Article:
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Building a library without walls: the early years of the Bodleian Library

This project represents phase two of the work being done at CELL on Thomas Bodley, and focuses on the early shelves of the Bodleian Library, Oxford.

The project concentrates on the early donations to and acquisitions of the Library up to the year 1605, tracing shelf marks and locations of books, as well as examining provenance markers in books which arrived at the library directly from benefactors. This project captures a sample of the library as it stood in 1605, the date by which Duke Humfrey’s Library was refurbished and extended, and the new systems of cataloguing implemented by Bodley and his Librarian, Thomas James. The information accumulated during the data-collection stage will enumerate key bibliographical information about the Library’s early collection.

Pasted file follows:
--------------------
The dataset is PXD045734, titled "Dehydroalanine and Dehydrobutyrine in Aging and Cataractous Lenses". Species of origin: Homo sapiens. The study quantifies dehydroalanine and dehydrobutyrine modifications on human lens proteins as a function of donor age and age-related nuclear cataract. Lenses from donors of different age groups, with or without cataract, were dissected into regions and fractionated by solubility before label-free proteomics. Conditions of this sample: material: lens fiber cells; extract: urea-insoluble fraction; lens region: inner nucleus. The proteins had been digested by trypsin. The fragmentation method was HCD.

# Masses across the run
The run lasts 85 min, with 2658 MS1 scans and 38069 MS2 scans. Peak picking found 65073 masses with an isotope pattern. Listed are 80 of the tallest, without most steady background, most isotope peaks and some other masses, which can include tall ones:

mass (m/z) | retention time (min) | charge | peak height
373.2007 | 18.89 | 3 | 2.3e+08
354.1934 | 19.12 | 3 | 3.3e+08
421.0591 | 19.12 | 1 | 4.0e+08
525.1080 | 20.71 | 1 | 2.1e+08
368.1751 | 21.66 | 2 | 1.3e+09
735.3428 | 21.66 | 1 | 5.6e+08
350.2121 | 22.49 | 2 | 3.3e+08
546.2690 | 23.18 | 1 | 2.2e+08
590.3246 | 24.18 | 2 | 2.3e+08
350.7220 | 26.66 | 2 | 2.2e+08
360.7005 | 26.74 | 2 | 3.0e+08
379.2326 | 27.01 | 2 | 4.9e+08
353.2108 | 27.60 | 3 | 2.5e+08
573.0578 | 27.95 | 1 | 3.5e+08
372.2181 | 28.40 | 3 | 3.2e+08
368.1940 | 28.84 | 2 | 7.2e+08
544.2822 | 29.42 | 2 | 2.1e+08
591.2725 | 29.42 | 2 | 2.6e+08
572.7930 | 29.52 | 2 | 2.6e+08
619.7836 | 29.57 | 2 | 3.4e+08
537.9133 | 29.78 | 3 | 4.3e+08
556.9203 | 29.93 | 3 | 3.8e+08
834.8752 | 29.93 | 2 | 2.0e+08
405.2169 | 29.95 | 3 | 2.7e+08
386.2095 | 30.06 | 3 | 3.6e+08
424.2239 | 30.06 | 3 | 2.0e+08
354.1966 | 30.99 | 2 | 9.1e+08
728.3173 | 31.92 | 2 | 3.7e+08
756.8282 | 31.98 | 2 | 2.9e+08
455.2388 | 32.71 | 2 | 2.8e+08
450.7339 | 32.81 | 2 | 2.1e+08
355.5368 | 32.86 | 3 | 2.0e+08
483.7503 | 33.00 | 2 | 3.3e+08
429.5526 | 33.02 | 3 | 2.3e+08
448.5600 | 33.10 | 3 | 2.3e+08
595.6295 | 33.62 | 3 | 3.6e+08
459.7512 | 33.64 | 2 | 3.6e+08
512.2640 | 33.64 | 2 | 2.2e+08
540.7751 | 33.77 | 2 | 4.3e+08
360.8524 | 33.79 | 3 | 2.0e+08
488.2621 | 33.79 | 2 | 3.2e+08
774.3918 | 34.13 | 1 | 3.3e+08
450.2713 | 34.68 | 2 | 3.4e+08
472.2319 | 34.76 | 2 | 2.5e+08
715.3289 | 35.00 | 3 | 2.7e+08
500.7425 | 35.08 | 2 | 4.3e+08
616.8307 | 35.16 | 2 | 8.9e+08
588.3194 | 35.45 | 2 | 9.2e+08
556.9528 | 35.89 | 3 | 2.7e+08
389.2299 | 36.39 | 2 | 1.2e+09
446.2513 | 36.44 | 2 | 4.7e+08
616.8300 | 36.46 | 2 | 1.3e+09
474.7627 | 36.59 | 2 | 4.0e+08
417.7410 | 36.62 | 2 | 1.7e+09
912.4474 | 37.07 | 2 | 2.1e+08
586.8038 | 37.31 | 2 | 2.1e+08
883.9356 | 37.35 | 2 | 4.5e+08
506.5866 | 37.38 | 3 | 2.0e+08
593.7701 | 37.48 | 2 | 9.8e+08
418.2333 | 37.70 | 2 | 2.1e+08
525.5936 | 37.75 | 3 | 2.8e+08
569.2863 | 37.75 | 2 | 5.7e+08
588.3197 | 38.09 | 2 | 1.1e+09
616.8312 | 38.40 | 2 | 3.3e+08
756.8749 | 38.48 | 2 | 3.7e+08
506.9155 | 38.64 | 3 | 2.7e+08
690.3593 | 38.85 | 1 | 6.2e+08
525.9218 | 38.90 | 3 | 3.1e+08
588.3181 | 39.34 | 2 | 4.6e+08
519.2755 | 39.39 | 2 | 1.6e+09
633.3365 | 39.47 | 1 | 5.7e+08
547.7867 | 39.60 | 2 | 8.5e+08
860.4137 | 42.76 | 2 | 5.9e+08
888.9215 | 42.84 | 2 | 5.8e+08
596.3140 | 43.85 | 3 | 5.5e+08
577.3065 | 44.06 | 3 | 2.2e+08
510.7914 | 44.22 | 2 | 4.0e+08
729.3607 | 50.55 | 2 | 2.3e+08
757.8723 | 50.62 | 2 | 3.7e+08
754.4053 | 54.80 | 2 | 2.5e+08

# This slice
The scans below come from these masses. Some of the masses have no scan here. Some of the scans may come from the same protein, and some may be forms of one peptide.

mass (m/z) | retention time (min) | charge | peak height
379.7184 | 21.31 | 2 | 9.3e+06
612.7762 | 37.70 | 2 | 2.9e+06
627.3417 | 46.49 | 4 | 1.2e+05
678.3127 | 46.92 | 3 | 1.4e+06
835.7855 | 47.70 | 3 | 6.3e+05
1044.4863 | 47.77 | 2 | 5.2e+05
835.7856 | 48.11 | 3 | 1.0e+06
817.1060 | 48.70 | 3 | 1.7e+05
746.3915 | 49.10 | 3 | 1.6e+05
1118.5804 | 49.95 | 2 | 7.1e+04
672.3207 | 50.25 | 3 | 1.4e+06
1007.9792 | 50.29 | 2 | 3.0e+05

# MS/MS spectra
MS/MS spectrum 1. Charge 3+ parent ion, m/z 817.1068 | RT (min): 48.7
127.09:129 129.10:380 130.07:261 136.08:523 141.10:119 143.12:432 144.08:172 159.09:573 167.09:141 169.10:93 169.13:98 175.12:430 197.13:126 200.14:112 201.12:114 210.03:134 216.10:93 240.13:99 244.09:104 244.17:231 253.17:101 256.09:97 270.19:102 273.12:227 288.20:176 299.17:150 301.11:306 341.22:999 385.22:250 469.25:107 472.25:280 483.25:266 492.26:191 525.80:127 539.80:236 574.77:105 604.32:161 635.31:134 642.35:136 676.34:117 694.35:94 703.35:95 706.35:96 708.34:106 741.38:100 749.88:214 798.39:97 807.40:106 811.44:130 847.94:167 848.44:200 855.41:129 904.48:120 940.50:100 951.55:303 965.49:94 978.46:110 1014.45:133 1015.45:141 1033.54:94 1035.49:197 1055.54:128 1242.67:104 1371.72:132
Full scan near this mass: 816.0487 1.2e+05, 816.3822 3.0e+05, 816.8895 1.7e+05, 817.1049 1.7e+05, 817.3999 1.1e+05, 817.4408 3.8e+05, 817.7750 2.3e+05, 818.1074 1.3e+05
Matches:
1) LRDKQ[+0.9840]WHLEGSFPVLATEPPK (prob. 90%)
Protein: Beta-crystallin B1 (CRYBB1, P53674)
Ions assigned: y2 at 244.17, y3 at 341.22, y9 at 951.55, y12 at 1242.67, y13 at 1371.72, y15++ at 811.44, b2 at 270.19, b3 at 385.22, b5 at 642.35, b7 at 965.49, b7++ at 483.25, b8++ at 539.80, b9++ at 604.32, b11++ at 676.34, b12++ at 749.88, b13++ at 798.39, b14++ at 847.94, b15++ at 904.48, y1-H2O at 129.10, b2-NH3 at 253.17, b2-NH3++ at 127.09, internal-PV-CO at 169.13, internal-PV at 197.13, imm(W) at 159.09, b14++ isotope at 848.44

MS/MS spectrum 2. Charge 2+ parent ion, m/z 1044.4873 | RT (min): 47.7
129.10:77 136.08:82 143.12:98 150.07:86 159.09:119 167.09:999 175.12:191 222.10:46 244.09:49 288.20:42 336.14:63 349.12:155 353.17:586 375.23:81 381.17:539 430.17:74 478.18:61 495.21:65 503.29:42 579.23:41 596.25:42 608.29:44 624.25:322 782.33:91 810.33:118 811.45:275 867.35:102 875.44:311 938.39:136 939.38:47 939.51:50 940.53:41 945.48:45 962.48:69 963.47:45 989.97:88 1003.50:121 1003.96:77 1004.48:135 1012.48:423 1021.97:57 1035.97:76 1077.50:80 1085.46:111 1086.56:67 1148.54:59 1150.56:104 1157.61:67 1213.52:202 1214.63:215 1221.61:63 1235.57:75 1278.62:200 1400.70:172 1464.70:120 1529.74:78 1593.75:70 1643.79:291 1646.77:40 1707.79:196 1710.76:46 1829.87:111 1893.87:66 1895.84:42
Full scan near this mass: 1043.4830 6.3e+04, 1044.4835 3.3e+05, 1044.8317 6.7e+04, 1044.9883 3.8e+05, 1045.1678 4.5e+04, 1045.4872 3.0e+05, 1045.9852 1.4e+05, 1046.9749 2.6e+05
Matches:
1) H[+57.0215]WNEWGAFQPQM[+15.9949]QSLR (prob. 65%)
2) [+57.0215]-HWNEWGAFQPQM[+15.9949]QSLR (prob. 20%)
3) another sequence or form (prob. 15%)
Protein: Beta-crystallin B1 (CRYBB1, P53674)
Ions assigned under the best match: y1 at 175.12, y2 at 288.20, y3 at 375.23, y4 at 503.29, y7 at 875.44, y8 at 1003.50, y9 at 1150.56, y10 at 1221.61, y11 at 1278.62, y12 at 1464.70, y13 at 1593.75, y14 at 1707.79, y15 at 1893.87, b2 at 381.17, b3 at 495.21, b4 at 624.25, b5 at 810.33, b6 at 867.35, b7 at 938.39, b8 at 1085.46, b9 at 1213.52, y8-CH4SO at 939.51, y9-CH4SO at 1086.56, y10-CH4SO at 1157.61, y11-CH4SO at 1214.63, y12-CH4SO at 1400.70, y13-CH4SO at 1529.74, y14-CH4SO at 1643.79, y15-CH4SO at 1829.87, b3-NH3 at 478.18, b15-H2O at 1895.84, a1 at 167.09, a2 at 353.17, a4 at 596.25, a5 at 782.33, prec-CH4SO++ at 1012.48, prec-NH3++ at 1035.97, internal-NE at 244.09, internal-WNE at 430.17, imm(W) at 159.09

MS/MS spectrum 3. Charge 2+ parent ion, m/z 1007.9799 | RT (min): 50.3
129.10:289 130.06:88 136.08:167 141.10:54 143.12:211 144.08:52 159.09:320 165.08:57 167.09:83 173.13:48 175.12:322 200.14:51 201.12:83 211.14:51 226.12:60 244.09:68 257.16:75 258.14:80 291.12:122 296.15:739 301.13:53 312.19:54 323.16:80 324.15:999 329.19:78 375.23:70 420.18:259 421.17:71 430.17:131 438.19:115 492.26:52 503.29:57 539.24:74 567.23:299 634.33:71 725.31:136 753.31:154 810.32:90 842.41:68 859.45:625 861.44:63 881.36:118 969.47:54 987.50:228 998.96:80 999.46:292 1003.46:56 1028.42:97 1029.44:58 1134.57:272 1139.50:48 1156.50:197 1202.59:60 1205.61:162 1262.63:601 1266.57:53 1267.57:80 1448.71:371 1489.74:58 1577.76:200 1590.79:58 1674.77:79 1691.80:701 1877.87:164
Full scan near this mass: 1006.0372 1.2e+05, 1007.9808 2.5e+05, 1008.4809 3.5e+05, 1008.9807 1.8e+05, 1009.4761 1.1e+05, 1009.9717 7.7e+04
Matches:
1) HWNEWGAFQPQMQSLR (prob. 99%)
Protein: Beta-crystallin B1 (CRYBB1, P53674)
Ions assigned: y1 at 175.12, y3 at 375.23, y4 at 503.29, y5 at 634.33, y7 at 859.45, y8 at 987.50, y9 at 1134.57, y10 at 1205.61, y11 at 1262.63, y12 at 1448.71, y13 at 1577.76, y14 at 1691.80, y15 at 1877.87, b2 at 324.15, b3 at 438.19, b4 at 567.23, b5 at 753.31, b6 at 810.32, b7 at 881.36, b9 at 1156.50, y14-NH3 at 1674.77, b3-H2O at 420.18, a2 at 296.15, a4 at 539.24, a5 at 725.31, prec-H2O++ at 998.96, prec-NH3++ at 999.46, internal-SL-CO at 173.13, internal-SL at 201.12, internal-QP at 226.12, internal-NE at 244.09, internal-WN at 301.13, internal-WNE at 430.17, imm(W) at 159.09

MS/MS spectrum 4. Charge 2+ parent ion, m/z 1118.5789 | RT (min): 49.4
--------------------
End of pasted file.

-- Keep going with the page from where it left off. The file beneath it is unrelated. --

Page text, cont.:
The initial primary output from the dataset will be a resource map of the network of bibliographical agents and books which are active in the Library in 1605 -1620, and traces the movement (or not) of books over the period 1600-1620. The data draws on the earliest administrative records of the Bodleian, and interrogates the cataloguing and list-making activity of the Library staff. The editor of this project is Robyn Adams. The technical framework is designed and maintained by Matthew Symonds. Additional support is given by Louisiane Ferlier, Jaap Geraerts, Jan Broadway, Kristof Smeyers and Lucy Stagg.

Our initial findings have been published in Libraries, Books and Collectors of Texts, 1660-1800 (Routledge, 2018), entitled ‘Building a Library Without Walls: the Early Years of the Bodleian Library’ (co-authored with Dr Louisiane Ferlier). Data from this project is available at our GitHub repo. An illustrative sample of some simple findings from the data can be found as a Shiny app here.